Sitting in the foyer of the Citibank building in Canary Wharf, where the trains have no drivers and the supermarkets no checkout staff, Scotland seems a long way away. For many in the independence movement the heart of Britain’s financial industry is the antithesis of everything they want to see in a country.
A few miles north, in trendy Hackney (the hipster who attempted a citizen’s arrest on Tony Blair and wrote about it in the Guardian walked past me with his girlfriend) the Olympic park and its adjoining shopping centre lie on one side, on the other former warehouses converted into breweries and arts centres. A woman from the Green Party of England and Wales offers me an anti fracking leaflet and the bar is selling bottles of Schiehallion.
Down the road in Shoreditch there’s a festival going on of ‘Nordicana’. I don’t go – it’s 25 quid a ticket – but if I had I’d have been able to eat Scandinavian food and ask fawning questions of the stars of Borgen, The Killing and The Bridge. We would probably have talked about how edgy the shows were and how lovely the cakes in the café are, like watching the Wire with a grab bag of American popcorn and a Budweiser.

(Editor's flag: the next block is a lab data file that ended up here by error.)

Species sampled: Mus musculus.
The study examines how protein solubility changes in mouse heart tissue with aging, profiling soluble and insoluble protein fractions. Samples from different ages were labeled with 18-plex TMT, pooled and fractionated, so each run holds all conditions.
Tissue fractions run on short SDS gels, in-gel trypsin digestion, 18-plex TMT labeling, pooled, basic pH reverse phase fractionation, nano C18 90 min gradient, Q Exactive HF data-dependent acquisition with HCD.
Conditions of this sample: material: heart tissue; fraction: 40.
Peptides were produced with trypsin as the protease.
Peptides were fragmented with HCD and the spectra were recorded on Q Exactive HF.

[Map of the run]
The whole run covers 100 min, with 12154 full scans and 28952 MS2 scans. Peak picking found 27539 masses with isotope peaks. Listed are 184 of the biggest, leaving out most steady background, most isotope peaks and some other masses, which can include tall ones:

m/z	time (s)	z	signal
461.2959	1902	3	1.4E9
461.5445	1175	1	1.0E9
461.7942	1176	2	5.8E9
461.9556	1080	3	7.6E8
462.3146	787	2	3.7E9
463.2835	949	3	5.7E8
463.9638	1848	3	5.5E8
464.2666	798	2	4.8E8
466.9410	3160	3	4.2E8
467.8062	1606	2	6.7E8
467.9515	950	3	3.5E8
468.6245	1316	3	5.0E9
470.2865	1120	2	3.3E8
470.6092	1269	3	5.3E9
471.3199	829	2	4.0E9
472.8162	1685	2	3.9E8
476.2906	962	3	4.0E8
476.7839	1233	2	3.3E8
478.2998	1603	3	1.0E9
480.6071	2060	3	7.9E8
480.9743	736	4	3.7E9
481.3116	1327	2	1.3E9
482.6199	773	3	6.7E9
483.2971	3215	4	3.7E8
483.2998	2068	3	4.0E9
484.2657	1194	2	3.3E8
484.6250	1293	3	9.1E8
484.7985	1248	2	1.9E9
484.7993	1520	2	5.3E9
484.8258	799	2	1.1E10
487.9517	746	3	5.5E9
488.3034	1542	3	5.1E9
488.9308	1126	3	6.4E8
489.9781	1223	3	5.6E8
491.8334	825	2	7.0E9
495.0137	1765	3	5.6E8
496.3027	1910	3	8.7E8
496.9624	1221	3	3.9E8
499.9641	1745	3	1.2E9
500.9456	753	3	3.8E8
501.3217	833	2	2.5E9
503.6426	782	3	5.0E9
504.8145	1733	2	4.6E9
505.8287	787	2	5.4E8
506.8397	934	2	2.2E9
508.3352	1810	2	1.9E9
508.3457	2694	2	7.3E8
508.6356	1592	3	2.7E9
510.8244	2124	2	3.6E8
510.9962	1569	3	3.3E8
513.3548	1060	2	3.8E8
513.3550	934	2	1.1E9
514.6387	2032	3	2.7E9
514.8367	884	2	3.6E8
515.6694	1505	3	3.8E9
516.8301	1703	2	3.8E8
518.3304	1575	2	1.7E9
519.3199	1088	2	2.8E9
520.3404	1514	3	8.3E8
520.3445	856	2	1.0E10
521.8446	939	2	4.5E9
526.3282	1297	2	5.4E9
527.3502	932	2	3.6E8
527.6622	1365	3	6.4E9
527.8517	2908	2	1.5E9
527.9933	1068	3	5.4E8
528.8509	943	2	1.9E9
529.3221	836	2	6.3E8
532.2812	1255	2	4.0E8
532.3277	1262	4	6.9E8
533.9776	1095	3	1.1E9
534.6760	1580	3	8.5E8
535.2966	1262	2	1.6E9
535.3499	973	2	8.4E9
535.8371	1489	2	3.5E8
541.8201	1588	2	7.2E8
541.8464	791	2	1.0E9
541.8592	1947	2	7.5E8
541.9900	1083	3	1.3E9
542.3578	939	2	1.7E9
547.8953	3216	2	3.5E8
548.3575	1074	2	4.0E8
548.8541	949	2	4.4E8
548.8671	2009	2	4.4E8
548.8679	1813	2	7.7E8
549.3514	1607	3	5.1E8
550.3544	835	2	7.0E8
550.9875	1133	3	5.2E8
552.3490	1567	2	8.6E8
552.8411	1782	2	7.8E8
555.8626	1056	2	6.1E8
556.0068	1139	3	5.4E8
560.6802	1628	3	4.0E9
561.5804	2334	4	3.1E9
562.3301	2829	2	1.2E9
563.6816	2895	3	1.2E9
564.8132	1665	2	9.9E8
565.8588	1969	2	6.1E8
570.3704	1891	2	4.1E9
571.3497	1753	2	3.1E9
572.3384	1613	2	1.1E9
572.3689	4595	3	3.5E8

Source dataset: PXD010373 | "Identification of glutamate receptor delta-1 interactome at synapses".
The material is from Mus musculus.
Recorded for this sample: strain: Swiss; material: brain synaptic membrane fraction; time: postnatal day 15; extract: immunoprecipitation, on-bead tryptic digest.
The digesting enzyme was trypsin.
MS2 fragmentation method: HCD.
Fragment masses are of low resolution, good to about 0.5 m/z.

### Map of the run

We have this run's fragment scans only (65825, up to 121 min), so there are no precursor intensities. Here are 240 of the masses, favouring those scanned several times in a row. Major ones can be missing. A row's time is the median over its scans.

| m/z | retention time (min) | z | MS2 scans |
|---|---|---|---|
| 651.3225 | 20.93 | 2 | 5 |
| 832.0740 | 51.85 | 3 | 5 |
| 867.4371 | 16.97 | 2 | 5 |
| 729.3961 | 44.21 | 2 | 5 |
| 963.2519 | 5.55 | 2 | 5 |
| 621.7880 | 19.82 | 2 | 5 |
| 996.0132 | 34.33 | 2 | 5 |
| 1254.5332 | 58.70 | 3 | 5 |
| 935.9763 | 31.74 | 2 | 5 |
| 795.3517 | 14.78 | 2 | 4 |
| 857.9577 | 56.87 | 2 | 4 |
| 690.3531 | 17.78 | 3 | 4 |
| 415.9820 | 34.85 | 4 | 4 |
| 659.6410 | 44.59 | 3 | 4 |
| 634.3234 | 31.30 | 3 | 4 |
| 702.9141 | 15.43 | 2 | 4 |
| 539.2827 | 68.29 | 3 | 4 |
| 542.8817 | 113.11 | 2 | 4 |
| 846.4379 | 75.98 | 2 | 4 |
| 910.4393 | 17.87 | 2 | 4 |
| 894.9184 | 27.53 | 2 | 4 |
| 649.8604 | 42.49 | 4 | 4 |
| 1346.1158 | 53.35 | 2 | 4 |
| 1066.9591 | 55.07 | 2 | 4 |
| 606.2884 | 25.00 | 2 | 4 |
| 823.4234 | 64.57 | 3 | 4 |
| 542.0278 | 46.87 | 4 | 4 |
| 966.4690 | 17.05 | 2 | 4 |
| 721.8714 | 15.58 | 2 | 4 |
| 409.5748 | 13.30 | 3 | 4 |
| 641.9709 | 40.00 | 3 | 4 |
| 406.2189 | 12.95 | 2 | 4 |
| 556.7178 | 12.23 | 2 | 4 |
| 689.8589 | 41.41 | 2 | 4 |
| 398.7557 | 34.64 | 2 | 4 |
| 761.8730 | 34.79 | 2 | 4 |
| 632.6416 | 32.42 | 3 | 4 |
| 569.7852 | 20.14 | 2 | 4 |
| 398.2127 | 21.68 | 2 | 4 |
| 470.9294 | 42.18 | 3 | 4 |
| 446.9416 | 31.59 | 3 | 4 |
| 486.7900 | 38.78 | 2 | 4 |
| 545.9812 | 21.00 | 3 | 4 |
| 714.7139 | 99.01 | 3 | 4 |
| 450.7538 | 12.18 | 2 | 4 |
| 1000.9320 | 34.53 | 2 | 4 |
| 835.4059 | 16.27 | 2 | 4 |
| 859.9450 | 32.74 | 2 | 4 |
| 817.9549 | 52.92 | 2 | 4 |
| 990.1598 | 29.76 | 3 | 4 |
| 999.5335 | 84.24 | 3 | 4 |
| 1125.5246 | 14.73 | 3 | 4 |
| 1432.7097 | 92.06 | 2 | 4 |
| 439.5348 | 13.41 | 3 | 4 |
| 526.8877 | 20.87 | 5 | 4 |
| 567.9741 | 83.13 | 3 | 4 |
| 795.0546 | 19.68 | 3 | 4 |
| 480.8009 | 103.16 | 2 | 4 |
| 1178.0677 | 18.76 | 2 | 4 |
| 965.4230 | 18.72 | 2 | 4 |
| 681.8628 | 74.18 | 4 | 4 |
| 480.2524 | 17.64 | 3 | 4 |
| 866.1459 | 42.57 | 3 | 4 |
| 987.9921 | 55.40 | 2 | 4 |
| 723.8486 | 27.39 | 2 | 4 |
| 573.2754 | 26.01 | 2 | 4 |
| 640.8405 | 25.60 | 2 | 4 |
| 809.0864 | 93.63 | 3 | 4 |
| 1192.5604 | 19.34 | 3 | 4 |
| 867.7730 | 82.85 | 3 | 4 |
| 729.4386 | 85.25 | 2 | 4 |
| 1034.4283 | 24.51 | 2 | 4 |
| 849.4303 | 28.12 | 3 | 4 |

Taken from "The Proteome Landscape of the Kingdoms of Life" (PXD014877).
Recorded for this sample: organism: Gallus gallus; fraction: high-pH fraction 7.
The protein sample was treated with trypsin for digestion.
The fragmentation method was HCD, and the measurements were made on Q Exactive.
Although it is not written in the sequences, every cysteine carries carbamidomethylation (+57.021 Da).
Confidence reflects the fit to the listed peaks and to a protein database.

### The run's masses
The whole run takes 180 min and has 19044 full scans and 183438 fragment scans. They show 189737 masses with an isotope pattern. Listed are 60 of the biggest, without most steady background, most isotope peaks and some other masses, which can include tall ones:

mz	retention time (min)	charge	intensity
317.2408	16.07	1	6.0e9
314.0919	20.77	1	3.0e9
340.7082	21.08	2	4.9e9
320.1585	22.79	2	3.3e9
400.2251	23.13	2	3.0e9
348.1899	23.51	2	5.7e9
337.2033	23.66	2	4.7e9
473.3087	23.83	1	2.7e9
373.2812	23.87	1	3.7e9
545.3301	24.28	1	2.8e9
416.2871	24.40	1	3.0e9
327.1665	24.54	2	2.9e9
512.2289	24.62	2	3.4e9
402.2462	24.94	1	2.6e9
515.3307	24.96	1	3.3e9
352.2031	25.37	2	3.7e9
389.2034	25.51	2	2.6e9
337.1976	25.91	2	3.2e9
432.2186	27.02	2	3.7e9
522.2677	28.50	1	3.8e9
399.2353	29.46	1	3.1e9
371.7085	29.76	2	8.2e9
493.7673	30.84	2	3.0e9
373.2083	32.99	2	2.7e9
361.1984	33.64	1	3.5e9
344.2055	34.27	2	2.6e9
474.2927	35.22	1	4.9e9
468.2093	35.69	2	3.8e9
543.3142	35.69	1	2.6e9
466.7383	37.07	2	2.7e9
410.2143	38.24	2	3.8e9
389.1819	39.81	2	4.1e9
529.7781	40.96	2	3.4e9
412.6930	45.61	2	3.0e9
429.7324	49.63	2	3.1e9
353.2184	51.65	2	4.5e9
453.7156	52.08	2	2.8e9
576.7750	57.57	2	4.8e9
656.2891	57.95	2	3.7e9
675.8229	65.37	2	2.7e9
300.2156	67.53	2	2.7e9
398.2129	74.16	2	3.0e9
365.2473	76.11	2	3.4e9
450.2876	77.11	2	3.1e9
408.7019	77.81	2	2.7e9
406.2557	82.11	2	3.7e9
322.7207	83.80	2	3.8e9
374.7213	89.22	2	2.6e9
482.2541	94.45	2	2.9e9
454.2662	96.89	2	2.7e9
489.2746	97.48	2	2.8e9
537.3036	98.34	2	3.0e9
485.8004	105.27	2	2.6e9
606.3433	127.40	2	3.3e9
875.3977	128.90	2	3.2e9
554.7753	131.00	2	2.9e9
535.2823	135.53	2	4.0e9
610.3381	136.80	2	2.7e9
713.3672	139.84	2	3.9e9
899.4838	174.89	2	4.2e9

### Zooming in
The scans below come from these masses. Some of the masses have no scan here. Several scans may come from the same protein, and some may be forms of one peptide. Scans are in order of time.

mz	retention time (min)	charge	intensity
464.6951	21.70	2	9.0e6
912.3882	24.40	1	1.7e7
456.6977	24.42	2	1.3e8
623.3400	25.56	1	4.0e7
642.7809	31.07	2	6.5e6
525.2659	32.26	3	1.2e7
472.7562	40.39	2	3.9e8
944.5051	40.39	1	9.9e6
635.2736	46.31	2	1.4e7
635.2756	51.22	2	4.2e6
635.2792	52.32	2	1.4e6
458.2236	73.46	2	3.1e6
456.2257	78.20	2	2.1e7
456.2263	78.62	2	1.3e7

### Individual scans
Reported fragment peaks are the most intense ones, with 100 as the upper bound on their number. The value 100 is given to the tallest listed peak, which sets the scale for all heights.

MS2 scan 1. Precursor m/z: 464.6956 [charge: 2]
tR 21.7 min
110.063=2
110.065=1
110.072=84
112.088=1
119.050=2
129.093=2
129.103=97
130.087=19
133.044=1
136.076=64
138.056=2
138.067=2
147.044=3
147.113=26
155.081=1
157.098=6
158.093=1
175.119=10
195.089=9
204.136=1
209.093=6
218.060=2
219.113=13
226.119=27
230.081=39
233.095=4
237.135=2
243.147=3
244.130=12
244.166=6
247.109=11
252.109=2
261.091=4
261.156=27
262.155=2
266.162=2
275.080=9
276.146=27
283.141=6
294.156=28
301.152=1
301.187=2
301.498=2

If you really want genuine though go a few miles further east still, to Upton Park at the flashpoint between what remains of East London’s white working class mixed with monied and hair-gelled Essex fringe dwellers and the vibrant South-Asian communities that have made Green Street and the area around West Ham’s stadium their own. Inside it might still be 1980 – there isn’t an Asian face to be seen and men wear long coats and caps over impressively engineered haircuts. In front of me David James does a TV spot. Bobby Moore looks on, England is intact and unchanging. West Ham are one of the best clubs in the country. Men stand smoking in the toilets under the banks of seating, convinced of the superiority of their team like Celtic fans living in 1967. The only Bridge they worry about is the Chelsea one.